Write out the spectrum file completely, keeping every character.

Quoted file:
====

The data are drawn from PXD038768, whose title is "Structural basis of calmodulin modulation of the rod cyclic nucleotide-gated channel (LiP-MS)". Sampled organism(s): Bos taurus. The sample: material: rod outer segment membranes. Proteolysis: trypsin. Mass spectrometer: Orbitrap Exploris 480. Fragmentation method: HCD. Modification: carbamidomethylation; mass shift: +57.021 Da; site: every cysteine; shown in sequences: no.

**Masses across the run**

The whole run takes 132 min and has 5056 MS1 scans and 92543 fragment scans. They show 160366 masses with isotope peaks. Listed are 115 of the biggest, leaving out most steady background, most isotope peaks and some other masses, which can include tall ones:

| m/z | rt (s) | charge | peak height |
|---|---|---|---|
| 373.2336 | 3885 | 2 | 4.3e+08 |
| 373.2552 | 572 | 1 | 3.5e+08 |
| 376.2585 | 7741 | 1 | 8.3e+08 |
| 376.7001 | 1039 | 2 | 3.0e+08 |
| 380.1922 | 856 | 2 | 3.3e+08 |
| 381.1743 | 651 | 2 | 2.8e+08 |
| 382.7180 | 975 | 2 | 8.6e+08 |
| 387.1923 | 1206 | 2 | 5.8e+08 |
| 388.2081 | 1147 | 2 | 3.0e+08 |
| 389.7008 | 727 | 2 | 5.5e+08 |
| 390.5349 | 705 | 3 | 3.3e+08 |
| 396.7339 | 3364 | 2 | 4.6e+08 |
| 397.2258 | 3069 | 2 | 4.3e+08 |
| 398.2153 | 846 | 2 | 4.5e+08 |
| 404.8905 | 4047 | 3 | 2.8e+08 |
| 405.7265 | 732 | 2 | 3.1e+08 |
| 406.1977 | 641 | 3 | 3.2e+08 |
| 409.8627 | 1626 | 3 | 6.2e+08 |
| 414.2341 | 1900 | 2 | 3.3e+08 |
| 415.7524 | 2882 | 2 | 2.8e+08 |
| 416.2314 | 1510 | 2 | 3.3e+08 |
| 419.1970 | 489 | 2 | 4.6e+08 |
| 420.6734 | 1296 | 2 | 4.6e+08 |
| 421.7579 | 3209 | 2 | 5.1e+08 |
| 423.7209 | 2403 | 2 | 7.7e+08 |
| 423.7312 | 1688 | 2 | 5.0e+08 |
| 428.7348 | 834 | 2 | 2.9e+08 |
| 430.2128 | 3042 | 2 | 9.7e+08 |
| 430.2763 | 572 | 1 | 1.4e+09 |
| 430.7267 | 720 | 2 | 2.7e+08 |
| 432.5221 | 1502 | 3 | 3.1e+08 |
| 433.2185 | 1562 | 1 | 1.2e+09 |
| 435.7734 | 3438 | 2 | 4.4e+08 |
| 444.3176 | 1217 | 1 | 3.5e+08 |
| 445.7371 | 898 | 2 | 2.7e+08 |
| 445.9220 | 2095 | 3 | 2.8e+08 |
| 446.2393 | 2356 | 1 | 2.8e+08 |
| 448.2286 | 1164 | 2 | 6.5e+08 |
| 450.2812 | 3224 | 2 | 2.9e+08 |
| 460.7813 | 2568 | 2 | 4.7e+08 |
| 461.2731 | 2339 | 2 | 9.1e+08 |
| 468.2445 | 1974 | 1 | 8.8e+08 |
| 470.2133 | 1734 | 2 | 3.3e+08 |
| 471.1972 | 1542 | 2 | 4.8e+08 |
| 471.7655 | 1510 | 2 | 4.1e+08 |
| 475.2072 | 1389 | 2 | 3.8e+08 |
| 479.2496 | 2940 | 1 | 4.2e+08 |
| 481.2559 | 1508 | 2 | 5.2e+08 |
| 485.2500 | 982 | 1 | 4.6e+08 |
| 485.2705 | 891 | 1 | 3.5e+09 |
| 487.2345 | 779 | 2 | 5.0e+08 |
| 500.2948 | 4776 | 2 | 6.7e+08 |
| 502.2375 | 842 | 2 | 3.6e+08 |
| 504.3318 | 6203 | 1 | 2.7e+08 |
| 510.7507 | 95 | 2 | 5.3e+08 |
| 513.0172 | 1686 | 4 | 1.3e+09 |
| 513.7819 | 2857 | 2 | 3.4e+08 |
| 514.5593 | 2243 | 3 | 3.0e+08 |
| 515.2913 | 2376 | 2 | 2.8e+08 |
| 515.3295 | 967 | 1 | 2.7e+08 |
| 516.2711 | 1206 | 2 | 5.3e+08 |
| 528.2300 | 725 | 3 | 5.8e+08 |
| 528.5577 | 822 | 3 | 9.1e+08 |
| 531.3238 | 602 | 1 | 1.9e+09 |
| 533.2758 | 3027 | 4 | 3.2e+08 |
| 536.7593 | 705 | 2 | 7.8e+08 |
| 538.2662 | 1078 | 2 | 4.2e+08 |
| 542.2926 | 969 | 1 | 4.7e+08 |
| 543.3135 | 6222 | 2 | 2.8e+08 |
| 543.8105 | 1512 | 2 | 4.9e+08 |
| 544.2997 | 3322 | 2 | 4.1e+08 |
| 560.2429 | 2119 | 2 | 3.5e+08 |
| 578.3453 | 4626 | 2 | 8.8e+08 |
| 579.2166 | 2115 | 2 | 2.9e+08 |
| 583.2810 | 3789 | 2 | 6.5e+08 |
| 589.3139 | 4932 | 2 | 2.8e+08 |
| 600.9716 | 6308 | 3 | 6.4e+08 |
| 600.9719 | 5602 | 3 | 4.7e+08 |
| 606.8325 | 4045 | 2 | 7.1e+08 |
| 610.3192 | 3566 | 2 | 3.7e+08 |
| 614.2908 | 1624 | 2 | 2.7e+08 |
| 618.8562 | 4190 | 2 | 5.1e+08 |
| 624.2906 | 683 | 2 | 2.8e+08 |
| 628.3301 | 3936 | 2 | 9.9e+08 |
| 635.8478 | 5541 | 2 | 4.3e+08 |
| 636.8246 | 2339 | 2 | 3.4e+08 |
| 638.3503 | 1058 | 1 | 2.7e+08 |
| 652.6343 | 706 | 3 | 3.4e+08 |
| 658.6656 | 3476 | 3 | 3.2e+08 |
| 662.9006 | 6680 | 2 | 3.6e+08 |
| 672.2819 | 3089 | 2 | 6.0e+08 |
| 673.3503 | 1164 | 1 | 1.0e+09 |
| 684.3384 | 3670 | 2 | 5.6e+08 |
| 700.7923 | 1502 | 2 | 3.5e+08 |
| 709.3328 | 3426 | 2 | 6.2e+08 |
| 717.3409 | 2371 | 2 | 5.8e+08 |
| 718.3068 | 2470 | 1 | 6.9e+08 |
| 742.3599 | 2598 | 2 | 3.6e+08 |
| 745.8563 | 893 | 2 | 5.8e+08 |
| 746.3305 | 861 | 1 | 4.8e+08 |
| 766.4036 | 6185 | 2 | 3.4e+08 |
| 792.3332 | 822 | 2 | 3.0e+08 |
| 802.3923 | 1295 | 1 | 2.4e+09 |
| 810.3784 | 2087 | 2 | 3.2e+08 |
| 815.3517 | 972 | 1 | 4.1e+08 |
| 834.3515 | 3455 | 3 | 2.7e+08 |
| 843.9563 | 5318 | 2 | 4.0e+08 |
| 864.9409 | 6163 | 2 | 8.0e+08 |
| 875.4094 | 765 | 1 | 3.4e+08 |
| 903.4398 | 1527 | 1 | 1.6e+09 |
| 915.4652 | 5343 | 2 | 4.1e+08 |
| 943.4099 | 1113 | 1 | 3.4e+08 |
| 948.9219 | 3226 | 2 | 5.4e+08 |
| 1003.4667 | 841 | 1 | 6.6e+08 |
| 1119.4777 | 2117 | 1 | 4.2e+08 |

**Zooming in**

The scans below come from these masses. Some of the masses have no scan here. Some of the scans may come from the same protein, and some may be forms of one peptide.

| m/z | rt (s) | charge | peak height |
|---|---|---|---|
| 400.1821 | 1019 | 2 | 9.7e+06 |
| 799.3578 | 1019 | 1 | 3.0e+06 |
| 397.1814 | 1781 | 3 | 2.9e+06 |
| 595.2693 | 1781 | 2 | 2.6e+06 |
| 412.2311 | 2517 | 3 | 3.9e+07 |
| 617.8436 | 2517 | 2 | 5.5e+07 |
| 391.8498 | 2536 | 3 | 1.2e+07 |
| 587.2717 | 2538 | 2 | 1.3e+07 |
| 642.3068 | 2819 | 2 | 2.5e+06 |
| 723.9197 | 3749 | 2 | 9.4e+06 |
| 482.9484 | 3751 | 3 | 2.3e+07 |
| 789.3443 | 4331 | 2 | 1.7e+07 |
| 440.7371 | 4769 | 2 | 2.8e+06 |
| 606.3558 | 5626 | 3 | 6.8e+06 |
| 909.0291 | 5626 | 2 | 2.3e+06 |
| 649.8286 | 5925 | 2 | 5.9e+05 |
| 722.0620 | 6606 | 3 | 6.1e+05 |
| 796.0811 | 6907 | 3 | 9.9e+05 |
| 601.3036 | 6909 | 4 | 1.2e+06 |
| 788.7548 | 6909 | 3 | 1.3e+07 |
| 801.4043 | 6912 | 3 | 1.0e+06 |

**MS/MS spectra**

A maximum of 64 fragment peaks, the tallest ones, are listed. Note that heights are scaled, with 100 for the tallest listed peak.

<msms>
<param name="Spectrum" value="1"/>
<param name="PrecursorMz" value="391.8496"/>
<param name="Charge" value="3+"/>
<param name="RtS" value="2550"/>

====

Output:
The data are drawn from PXD038768, whose title is "Structural basis of calmodulin modulation of the rod cyclic nucleotide-gated channel (LiP-MS)". Sampled organism(s): Bos taurus. The sample: material: rod outer segment membranes. Proteolysis: trypsin. Mass spectrometer: Orbitrap Exploris 480. Fragmentation method: HCD. Modification: carbamidomethylation; mass shift: +57.021 Da; site: every cysteine; shown in sequences: no.

**Masses across the run**

The whole run takes 132 min and has 5056 MS1 scans and 92543 fragment scans. They show 160366 masses with isotope peaks. Listed are 115 of the biggest, leaving out most steady background, most isotope peaks and some other masses, which can include tall ones:

| m/z | rt (s) | charge | peak height |
|---|---|---|---|
| 373.2336 | 3885 | 2 | 4.3e+08 |
| 373.2552 | 572 | 1 | 3.5e+08 |
| 376.2585 | 7741 | 1 | 8.3e+08 |
| 376.7001 | 1039 | 2 | 3.0e+08 |
| 380.1922 | 856 | 2 | 3.3e+08 |
| 381.1743 | 651 | 2 | 2.8e+08 |
| 382.7180 | 975 | 2 | 8.6e+08 |
| 387.1923 | 1206 | 2 | 5.8e+08 |
| 388.2081 | 1147 | 2 | 3.0e+08 |
| 389.7008 | 727 | 2 | 5.5e+08 |
| 390.5349 | 705 | 3 | 3.3e+08 |
| 396.7339 | 3364 | 2 | 4.6e+08 |
| 397.2258 | 3069 | 2 | 4.3e+08 |
| 398.2153 | 846 | 2 | 4.5e+08 |
| 404.8905 | 4047 | 3 | 2.8e+08 |
| 405.7265 | 732 | 2 | 3.1e+08 |
| 406.1977 | 641 | 3 | 3.2e+08 |
| 409.8627 | 1626 | 3 | 6.2e+08 |
| 414.2341 | 1900 | 2 | 3.3e+08 |
| 415.7524 | 2882 | 2 | 2.8e+08 |
| 416.2314 | 1510 | 2 | 3.3e+08 |
| 419.1970 | 489 | 2 | 4.6e+08 |
| 420.6734 | 1296 | 2 | 4.6e+08 |
| 421.7579 | 3209 | 2 | 5.1e+08 |
| 423.7209 | 2403 | 2 | 7.7e+08 |
| 423.7312 | 1688 | 2 | 5.0e+08 |
| 428.7348 | 834 | 2 | 2.9e+08 |
| 430.2128 | 3042 | 2 | 9.7e+08 |
| 430.2763 | 572 | 1 | 1.4e+09 |
| 430.7267 | 720 | 2 | 2.7e+08 |
| 432.5221 | 1502 | 3 | 3.1e+08 |
| 433.2185 | 1562 | 1 | 1.2e+09 |
| 435.7734 | 3438 | 2 | 4.4e+08 |
| 444.3176 | 1217 | 1 | 3.5e+08 |
| 445.7371 | 898 | 2 | 2.7e+08 |
| 445.9220 | 2095 | 3 | 2.8e+08 |
| 446.2393 | 2356 | 1 | 2.8e+08 |
| 448.2286 | 1164 | 2 | 6.5e+08 |
| 450.2812 | 3224 | 2 | 2.9e+08 |
| 460.7813 | 2568 | 2 | 4.7e+08 |
| 461.2731 | 2339 | 2 | 9.1e+08 |
| 468.2445 | 1974 | 1 | 8.8e+08 |
| 470.2133 | 1734 | 2 | 3.3e+08 |
| 471.1972 | 1542 | 2 | 4.8e+08 |
| 471.7655 | 1510 | 2 | 4.1e+08 |
| 475.2072 | 1389 | 2 | 3.8e+08 |
| 479.2496 | 2940 | 1 | 4.2e+08 |
| 481.2559 | 1508 | 2 | 5.2e+08 |
| 485.2500 | 982 | 1 | 4.6e+08 |
| 485.2705 | 891 | 1 | 3.5e+09 |
| 487.2345 | 779 | 2 | 5.0e+08 |
| 500.2948 | 4776 | 2 | 6.7e+08 |
| 502.2375 | 842 | 2 | 3.6e+08 |
| 504.3318 | 6203 | 1 | 2.7e+08 |
| 510.7507 | 95 | 2 | 5.3e+08 |
| 513.0172 | 1686 | 4 | 1.3e+09 |
| 513.7819 | 2857 | 2 | 3.4e+08 |
| 514.5593 | 2243 | 3 | 3.0e+08 |
| 515.2913 | 2376 | 2 | 2.8e+08 |
| 515.3295 | 967 | 1 | 2.7e+08 |
| 516.2711 | 1206 | 2 | 5.3e+08 |
| 528.2300 | 725 | 3 | 5.8e+08 |
| 528.5577 | 822 | 3 | 9.1e+08 |
| 531.3238 | 602 | 1 | 1.9e+09 |
| 533.2758 | 3027 | 4 | 3.2e+08 |
| 536.7593 | 705 | 2 | 7.8e+08 |
| 538.2662 | 1078 | 2 | 4.2e+08 |
| 542.2926 | 969 | 1 | 4.7e+08 |
| 543.3135 | 6222 | 2 | 2.8e+08 |
| 543.8105 | 1512 | 2 | 4.9e+08 |
| 544.2997 | 3322 | 2 | 4.1e+08 |
| 560.2429 | 2119 | 2 | 3.5e+08 |
| 578.3453 | 4626 | 2 | 8.8e+08 |
| 579.2166 | 2115 | 2 | 2.9e+08 |
| 583.2810 | 3789 | 2 | 6.5e+08 |
| 589.3139 | 4932 | 2 | 2.8e+08 |
| 600.9716 | 6308 | 3 | 6.4e+08 |
| 600.9719 | 5602 | 3 | 4.7e+08 |
| 606.8325 | 4045 | 2 | 7.1e+08 |
| 610.3192 | 3566 | 2 | 3.7e+08 |
| 614.2908 | 1624 | 2 | 2.7e+08 |
| 618.8562 | 4190 | 2 | 5.1e+08 |
| 624.2906 | 683 | 2 | 2.8e+08 |
| 628.3301 | 3936 | 2 | 9.9e+08 |
| 635.8478 | 5541 | 2 | 4.3e+08 |
| 636.8246 | 2339 | 2 | 3.4e+08 |
| 638.3503 | 1058 | 1 | 2.7e+08 |
| 652.6343 | 706 | 3 | 3.4e+08 |
| 658.6656 | 3476 | 3 | 3.2e+08 |
| 662.9006 | 6680 | 2 | 3.6e+08 |
| 672.2819 | 3089 | 2 | 6.0e+08 |
| 673.3503 | 1164 | 1 | 1.0e+09 |
| 684.3384 | 3670 | 2 | 5.6e+08 |
| 700.7923 | 1502 | 2 | 3.5e+08 |
| 709.3328 | 3426 | 2 | 6.2e+08 |
| 717.3409 | 2371 | 2 | 5.8e+08 |
| 718.3068 | 2470 | 1 | 6.9e+08 |
| 742.3599 | 2598 | 2 | 3.6e+08 |
| 745.8563 | 893 | 2 | 5.8e+08 |
| 746.3305 | 861 | 1 | 4.8e+08 |
| 766.4036 | 6185 | 2 | 3.4e+08 |
| 792.3332 | 822 | 2 | 3.0e+08 |
| 802.3923 | 1295 | 1 | 2.4e+09 |
| 810.3784 | 2087 | 2 | 3.2e+08 |
| 815.3517 | 972 | 1 | 4.1e+08 |
| 834.3515 | 3455 | 3 | 2.7e+08 |
| 843.9563 | 5318 | 2 | 4.0e+08 |
| 864.9409 | 6163 | 2 | 8.0e+08 |
| 875.4094 | 765 | 1 | 3.4e+08 |
| 903.4398 | 1527 | 1 | 1.6e+09 |
| 915.4652 | 5343 | 2 | 4.1e+08 |
| 943.4099 | 1113 | 1 | 3.4e+08 |
| 948.9219 | 3226 | 2 | 5.4e+08 |
| 1003.4667 | 841 | 1 | 6.6e+08 |
| 1119.4777 | 2117 | 1 | 4.2e+08 |

**Zooming in**

The scans below come from these masses. Some of the masses have no scan here. Some of the scans may come from the same protein, and some may be forms of one peptide.

| m/z | rt (s) | charge | peak height |
|---|---|---|---|
| 400.1821 | 1019 | 2 | 9.7e+06 |
| 799.3578 | 1019 | 1 | 3.0e+06 |
| 397.1814 | 1781 | 3 | 2.9e+06 |
| 595.2693 | 1781 | 2 | 2.6e+06 |
| 412.2311 | 2517 | 3 | 3.9e+07 |
| 617.8436 | 2517 | 2 | 5.5e+07 |
| 391.8498 | 2536 | 3 | 1.2e+07 |
| 587.2717 | 2538 | 2 | 1.3e+07 |
| 642.3068 | 2819 | 2 | 2.5e+06 |
| 723.9197 | 3749 | 2 | 9.4e+06 |
| 482.9484 | 3751 | 3 | 2.3e+07 |
| 789.3443 | 4331 | 2 | 1.7e+07 |
| 440.7371 | 4769 | 2 | 2.8e+06 |
| 606.3558 | 5626 | 3 | 6.8e+06 |
| 909.0291 | 5626 | 2 | 2.3e+06 |
| 649.8286 | 5925 | 2 | 5.9e+05 |
| 722.0620 | 6606 | 3 | 6.1e+05 |
| 796.0811 | 6907 | 3 | 9.9e+05 |
| 601.3036 | 6909 | 4 | 1.2e+06 |
| 788.7548 | 6909 | 3 | 1.3e+07 |
| 801.4043 | 6912 | 3 | 1.0e+06 |

**MS/MS spectra**

A maximum of 64 fragment peaks, the tallest ones, are listed. Note that heights are scaled, with 100 for the tallest listed peak.

<msms>
<param name="Spectrum" value="1"/>
<param name="PrecursorMz" value="391.8496"/>
<param name="Charge" value="3+"/>
<param name="RtS" value="2550"/>